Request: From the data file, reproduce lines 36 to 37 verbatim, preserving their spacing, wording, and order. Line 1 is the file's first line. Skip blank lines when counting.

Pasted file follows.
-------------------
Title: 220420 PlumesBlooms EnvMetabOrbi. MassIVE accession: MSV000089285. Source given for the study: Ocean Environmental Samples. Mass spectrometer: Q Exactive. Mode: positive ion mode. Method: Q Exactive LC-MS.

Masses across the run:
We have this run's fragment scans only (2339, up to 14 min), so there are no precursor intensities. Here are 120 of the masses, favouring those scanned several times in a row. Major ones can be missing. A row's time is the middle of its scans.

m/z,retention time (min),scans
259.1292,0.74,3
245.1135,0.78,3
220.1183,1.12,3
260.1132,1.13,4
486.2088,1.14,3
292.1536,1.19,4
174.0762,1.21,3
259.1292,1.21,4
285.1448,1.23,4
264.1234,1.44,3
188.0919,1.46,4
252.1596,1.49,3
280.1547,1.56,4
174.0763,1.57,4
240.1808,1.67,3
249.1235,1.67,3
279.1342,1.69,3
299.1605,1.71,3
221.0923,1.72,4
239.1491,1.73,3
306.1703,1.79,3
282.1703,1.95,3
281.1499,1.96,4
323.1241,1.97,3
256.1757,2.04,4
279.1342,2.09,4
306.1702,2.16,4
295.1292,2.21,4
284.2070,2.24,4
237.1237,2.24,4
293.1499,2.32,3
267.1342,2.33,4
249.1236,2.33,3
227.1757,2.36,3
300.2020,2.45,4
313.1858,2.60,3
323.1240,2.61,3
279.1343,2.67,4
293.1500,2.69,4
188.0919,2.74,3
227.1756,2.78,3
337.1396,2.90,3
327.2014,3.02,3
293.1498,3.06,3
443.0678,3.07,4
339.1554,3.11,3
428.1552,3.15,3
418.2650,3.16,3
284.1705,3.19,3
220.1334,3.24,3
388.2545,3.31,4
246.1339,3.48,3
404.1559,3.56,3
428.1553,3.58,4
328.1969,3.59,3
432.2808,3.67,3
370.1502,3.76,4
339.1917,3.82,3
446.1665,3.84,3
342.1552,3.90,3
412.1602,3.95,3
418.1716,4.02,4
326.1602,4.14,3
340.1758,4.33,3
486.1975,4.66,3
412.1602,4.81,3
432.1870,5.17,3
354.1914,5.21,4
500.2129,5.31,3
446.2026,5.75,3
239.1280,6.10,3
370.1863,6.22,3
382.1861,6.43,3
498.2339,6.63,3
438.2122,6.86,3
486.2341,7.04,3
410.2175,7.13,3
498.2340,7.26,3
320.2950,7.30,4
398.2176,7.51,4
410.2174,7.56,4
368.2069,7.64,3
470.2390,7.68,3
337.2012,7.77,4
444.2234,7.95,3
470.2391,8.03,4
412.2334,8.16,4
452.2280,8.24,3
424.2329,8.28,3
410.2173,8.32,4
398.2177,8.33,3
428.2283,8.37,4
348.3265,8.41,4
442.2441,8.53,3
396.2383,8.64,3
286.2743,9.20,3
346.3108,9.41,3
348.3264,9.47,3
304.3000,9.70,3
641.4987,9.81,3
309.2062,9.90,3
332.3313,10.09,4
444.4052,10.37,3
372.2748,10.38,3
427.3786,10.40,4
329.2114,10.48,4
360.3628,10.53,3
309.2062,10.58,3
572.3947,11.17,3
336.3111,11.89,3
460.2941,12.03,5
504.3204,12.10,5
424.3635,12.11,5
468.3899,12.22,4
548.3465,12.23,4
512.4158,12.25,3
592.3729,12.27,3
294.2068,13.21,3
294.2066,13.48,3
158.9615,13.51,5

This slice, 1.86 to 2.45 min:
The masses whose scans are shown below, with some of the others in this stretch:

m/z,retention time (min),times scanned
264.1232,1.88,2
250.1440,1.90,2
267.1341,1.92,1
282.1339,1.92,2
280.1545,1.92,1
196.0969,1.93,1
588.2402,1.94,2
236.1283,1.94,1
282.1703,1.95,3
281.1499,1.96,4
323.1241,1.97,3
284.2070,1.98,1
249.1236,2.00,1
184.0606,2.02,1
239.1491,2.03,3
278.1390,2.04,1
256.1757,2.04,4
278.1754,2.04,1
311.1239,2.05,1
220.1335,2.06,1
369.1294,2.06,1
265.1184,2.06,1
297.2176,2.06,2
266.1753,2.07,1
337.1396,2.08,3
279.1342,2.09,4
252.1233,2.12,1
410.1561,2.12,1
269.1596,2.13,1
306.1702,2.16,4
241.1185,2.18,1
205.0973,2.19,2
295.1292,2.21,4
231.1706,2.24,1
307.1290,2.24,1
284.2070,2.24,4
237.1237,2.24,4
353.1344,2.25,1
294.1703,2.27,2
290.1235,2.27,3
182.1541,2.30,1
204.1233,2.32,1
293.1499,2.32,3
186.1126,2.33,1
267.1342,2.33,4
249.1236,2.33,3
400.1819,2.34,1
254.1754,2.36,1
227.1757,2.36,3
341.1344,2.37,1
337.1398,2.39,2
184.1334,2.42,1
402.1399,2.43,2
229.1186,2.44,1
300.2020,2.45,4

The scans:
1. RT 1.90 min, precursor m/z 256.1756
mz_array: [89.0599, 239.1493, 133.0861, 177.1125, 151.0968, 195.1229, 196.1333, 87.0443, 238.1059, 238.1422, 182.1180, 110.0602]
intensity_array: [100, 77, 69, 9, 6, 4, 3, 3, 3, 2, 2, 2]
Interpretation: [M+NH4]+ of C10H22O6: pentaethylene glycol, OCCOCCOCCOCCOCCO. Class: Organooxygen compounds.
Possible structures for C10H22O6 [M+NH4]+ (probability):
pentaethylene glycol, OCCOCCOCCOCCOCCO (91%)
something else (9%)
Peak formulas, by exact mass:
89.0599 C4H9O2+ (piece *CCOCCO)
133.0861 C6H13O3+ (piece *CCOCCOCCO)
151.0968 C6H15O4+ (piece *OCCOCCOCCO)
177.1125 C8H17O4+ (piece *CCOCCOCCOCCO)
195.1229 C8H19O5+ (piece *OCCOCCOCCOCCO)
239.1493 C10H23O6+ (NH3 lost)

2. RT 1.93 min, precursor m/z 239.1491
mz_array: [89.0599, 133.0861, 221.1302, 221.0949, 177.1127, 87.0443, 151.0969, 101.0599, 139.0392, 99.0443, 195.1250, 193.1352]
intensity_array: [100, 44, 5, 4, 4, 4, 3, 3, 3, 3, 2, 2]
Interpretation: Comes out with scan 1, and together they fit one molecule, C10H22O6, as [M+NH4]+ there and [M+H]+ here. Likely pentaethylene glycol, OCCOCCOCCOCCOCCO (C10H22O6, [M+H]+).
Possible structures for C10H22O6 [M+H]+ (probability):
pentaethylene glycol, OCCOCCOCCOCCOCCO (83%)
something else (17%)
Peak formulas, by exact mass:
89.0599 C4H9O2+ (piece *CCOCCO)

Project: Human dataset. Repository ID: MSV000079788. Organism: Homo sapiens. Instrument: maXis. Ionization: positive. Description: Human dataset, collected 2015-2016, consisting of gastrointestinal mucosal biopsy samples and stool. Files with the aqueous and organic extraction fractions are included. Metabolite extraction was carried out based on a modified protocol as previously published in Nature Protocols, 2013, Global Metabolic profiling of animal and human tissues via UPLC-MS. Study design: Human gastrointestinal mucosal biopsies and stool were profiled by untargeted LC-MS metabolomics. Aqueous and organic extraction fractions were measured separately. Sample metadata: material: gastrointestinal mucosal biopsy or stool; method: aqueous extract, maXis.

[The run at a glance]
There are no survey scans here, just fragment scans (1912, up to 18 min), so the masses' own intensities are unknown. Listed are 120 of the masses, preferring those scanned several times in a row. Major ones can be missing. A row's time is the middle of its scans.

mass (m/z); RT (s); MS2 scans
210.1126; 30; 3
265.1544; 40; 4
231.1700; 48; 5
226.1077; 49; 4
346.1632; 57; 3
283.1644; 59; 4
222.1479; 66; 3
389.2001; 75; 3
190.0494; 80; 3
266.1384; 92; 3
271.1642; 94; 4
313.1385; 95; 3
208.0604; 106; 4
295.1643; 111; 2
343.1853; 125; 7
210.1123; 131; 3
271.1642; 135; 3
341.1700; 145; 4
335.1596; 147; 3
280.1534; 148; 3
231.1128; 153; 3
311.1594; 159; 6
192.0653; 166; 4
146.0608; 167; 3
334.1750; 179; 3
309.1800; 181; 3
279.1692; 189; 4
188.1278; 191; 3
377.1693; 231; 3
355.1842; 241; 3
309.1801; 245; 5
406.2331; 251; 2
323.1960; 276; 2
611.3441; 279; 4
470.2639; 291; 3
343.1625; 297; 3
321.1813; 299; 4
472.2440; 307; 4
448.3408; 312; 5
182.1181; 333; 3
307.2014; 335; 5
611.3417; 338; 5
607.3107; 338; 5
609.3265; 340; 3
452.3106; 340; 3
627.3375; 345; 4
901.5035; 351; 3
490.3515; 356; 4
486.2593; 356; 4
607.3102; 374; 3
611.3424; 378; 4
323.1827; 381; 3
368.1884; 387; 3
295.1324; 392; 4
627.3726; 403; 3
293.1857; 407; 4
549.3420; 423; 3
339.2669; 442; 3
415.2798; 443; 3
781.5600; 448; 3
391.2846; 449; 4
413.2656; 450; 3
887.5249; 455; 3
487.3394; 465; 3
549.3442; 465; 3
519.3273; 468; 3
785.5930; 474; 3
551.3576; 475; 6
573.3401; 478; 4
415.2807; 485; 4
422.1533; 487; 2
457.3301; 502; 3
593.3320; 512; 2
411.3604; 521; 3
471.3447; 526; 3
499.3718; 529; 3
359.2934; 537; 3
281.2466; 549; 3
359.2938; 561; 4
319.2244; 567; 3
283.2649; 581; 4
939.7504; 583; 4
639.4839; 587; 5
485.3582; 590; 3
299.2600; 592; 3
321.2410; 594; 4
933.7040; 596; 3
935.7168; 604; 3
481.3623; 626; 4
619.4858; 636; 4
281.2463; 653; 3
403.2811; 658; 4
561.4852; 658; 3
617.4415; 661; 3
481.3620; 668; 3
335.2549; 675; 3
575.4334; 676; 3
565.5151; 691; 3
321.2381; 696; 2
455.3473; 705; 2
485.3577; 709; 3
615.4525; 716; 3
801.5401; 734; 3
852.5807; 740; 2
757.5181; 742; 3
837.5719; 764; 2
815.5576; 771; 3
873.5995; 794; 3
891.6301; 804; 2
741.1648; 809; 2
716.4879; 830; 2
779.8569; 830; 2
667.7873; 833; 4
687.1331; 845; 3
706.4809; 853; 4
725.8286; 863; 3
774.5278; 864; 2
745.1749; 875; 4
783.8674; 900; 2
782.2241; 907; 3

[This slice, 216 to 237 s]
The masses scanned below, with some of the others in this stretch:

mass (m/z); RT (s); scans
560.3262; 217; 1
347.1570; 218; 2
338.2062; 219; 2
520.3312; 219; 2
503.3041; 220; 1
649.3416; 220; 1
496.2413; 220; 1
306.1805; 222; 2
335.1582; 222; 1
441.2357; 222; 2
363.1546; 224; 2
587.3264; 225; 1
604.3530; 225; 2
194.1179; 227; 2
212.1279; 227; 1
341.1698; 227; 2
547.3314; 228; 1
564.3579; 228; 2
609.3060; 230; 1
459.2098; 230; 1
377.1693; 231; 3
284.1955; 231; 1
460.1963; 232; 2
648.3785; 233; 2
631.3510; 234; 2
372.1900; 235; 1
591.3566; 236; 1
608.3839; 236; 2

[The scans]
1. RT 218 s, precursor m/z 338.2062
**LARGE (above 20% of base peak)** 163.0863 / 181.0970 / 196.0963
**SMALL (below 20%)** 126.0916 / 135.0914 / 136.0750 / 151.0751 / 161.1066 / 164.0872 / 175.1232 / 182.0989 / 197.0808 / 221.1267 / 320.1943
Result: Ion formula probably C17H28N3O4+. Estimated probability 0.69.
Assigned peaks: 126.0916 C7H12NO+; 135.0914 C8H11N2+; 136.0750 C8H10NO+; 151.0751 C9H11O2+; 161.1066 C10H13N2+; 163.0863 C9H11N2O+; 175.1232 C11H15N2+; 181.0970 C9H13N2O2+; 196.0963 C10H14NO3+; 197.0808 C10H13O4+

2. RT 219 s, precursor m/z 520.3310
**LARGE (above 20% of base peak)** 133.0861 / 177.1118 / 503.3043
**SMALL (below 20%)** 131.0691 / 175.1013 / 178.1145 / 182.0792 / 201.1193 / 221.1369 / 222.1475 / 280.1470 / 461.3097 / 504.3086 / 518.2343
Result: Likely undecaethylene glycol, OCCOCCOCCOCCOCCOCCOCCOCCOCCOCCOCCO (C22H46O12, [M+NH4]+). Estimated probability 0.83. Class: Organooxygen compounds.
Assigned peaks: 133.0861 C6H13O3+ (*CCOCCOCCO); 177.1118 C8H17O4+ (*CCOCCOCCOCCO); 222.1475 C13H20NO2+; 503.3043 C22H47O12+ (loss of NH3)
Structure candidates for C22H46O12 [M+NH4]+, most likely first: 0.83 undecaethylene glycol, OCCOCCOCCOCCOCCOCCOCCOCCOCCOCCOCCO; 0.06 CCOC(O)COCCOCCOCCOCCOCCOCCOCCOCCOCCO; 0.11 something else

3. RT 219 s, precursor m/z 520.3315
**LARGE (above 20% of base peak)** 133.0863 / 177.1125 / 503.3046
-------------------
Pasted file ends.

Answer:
267.1342,2.33,4
249.1236,2.33,3